Table of Contents » Chapter 4 : Employment » Chapter 4 : Alternatives to Academia » Chapter 4 : Alternatives to Academia – Designing Industry

Chapter 4 : Alternatives to Academia – Designing Industry

Designing for Industry and other alternatives to academia

There are a growing number of artisans that are designing ceramics for industry. These artist have been involved with working with larger corporations or developing and producing an industrial line of ceramics on their own.


Diana Fyat

Diana Fayt is an artist and designer from San Francisco who creates ceramic art pieces as well as paper and t-shirt designs. In addition, Diana teaches online at “The Clayer: surfacing e-course”. She also authors an active blog and sells her work across the United States and Japan. Please see her blog essay about selling work.


Rae Dunn

own website: raedunn.com
or the design group: magenta-inc.com

Rae Dunn has a Bachelor of Arts Degree in Industrial Design and worked in graphics and fashion design for many years before discovering clay. She currently has a line of wares that is sold nationwide, such as Norstroms. In addition she sells her work at Etsy, terrain, Remodelista, pinkolive, apartment therapy to name a few. Her work is represented through Magenta atprestegious trades shows including the New York International Gift Show, the Chicago Market and the Seattle Gift & Home Accessories Show.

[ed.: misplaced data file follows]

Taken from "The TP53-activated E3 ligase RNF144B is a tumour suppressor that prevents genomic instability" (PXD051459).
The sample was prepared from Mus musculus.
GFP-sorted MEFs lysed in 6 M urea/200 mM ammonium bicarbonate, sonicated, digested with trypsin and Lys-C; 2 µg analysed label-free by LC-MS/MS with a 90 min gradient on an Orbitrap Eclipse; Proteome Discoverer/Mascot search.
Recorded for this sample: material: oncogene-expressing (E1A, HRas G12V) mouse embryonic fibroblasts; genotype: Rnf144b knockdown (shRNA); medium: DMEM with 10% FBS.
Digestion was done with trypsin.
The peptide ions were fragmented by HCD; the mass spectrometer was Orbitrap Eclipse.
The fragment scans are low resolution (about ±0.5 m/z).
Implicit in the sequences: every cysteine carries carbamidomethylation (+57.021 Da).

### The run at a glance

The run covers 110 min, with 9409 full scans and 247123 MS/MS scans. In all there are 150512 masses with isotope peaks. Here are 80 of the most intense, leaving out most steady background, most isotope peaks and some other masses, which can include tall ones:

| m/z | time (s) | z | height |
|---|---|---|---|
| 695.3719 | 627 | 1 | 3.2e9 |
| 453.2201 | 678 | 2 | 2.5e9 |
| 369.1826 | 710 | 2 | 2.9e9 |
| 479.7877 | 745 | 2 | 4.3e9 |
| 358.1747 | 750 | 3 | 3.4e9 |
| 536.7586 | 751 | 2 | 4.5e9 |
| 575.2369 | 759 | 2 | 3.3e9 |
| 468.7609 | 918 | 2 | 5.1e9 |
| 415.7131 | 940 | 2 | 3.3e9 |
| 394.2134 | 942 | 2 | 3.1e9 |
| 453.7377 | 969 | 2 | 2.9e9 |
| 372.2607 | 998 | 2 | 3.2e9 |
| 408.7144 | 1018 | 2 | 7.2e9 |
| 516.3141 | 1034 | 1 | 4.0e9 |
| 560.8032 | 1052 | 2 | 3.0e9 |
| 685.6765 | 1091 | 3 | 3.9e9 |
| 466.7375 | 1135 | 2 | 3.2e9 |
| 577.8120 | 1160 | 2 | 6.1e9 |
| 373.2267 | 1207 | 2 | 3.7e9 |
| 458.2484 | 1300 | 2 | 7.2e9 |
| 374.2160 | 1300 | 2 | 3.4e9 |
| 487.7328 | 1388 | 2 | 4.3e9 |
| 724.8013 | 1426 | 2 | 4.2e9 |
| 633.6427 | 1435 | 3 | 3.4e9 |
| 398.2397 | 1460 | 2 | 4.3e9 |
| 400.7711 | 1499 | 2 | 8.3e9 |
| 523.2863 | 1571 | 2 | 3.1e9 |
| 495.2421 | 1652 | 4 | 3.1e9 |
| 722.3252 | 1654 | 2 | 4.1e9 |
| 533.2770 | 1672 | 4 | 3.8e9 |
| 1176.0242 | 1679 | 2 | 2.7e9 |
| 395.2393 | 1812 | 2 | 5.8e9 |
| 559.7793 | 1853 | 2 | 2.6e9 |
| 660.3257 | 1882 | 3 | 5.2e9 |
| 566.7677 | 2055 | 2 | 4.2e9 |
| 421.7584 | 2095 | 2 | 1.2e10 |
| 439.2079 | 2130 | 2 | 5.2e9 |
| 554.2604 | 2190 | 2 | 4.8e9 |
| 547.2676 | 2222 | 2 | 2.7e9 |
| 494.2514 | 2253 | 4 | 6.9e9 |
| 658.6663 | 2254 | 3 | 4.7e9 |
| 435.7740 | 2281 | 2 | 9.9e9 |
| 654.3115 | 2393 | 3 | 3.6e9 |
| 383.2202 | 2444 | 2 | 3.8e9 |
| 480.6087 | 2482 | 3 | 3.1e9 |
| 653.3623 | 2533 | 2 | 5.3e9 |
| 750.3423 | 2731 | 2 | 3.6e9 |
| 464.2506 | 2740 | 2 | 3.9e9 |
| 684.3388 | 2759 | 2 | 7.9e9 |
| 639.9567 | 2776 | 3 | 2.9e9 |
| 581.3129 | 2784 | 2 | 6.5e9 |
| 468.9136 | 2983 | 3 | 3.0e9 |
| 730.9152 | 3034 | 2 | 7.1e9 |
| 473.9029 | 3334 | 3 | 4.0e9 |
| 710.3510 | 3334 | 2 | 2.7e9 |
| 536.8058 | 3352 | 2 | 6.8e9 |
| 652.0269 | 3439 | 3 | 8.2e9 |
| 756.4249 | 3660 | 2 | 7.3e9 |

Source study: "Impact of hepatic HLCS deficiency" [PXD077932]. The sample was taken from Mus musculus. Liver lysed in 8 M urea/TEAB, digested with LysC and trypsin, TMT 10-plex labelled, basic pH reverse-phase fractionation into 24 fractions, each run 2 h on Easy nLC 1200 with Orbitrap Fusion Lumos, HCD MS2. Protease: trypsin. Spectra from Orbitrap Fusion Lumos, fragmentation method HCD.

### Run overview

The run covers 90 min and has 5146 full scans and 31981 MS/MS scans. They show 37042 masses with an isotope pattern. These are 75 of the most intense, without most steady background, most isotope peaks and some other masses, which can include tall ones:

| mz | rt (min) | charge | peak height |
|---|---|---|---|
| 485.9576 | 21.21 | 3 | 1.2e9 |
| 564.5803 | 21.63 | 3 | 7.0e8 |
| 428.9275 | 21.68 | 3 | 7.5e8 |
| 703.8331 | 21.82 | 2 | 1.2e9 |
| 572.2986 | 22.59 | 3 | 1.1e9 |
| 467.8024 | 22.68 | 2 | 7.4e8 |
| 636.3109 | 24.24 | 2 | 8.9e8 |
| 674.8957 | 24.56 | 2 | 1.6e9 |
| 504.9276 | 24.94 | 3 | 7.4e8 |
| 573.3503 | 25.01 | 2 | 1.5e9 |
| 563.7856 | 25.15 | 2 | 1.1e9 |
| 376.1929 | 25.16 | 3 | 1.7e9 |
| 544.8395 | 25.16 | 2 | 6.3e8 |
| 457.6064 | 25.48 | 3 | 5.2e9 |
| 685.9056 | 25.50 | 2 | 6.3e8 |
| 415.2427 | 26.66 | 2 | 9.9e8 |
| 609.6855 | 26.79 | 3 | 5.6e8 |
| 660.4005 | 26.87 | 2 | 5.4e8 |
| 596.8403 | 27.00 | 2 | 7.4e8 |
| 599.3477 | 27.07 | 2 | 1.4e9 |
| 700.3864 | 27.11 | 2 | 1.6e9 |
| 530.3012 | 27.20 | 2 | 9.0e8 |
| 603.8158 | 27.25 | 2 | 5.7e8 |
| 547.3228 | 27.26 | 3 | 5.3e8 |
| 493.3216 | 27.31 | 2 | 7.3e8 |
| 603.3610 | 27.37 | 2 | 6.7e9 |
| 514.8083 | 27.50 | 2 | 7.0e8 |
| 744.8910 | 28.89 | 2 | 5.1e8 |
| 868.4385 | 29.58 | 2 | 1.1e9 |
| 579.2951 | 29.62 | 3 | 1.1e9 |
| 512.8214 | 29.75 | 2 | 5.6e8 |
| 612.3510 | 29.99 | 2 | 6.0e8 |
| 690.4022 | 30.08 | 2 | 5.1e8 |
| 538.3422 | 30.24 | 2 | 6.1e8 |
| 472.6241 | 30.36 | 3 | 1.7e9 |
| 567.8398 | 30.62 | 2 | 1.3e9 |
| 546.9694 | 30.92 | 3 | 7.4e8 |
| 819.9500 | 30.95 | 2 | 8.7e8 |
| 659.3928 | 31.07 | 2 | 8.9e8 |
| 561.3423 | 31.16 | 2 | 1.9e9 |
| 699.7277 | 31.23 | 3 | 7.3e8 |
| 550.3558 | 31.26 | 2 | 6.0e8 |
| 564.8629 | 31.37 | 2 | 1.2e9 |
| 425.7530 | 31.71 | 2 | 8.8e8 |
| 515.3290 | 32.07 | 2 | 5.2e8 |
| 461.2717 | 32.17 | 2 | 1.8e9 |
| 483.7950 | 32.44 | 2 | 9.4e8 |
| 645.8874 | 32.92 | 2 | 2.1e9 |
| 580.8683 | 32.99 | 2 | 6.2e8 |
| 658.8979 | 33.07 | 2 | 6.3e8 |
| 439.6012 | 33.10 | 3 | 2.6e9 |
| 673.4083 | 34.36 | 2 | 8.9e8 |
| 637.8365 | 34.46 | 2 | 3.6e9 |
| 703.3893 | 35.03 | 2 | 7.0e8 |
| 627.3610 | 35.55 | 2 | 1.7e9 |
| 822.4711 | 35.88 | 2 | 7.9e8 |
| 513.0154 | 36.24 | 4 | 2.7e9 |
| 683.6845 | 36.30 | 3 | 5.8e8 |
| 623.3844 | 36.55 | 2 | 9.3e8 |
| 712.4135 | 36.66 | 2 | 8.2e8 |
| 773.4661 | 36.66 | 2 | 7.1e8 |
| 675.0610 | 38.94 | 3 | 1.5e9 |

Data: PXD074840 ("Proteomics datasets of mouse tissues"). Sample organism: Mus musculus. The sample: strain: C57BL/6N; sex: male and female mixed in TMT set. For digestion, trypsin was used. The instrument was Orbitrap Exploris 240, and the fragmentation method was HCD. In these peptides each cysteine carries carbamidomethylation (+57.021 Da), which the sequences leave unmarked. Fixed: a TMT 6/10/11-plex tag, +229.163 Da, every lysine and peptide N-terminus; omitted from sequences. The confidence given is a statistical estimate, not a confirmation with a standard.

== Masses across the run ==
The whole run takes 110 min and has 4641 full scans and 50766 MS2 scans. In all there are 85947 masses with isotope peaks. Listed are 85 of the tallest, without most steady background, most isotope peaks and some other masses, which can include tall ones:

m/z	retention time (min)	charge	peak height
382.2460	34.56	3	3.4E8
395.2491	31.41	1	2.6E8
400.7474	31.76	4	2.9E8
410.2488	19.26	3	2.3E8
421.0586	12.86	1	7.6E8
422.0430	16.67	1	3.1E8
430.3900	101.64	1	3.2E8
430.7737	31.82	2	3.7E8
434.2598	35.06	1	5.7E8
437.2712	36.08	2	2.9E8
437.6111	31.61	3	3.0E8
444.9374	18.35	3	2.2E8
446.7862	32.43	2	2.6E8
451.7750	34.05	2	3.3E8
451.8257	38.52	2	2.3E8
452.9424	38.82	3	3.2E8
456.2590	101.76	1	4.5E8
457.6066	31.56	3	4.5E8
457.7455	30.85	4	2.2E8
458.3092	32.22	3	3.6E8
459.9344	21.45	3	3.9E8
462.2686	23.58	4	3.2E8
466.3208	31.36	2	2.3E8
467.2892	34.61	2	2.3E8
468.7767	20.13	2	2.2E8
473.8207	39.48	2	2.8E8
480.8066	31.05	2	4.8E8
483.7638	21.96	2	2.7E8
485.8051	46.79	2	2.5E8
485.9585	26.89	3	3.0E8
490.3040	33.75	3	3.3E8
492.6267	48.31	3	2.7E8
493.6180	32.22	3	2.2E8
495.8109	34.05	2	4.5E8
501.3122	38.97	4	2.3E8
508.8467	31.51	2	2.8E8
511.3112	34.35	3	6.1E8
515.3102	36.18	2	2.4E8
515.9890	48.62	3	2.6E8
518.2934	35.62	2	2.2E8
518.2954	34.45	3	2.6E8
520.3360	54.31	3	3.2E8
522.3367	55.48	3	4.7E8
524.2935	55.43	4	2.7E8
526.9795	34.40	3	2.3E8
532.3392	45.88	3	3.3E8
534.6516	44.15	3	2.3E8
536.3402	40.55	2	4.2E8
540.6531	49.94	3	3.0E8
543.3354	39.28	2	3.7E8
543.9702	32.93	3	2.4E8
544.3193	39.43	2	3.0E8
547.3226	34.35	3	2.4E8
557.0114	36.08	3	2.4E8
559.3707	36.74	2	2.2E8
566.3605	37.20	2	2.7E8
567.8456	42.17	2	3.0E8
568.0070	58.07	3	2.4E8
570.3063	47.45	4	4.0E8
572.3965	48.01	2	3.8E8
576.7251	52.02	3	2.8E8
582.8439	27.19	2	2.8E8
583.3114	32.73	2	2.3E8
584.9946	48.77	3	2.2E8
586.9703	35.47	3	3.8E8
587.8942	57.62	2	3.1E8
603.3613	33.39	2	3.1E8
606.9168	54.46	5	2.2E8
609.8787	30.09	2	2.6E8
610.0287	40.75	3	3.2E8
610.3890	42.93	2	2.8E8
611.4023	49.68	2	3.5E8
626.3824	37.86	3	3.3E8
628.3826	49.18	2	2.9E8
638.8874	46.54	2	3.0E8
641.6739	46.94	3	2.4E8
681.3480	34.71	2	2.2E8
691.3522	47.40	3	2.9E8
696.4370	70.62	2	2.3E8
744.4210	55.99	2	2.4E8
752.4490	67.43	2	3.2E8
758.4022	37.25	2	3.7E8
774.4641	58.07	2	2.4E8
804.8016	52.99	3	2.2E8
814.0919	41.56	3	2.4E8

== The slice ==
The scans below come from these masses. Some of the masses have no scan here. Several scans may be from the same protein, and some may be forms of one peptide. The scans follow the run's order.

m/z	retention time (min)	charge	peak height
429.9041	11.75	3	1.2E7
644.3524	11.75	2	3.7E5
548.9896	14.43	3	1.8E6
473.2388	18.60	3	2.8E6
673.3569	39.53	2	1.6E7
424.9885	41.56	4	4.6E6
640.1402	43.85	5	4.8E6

Jered Nelson

At Jered’s Pottery you will find modern, handmade dinnerware and accoutrement, one-of-a-kind gifts, as well as sculptural ceramics. Complete dinnerware sets are custom made to order. Most recently, Jered handcrafted dinnerware for many Bay Area restaurants including COI, Namu Gaji, and Gioia Pizzeria. He is currently working on a new dinnerware line with Chef Louis Maldonado for the Spoonbar in Healdsburg, CA.


Christa Assad

“Making pots provides a few very important things for me: discipline, including regular physical and mental exercise; a measure of creativity and productivity; a role in history as artisan. The choice to pursue potting as a profession came as a bit of a surprise to me at first, but now seems the ideal solution to the puzzle of life. It satisfies the athlete, the academic, and the connoisseur in me alike. I can be my own boss, make my own inventory, and connect with those who buy and use my work. Along with the rewards, there are many lessons to be learned in patience, cooperation, and loss.” Through working closely with galleries such as Leslie Ferrin, and alternative galleries, like the airstream, Christa has developed a career outside of academia and has become a strong role model for emerging artist who want an alternative to academia.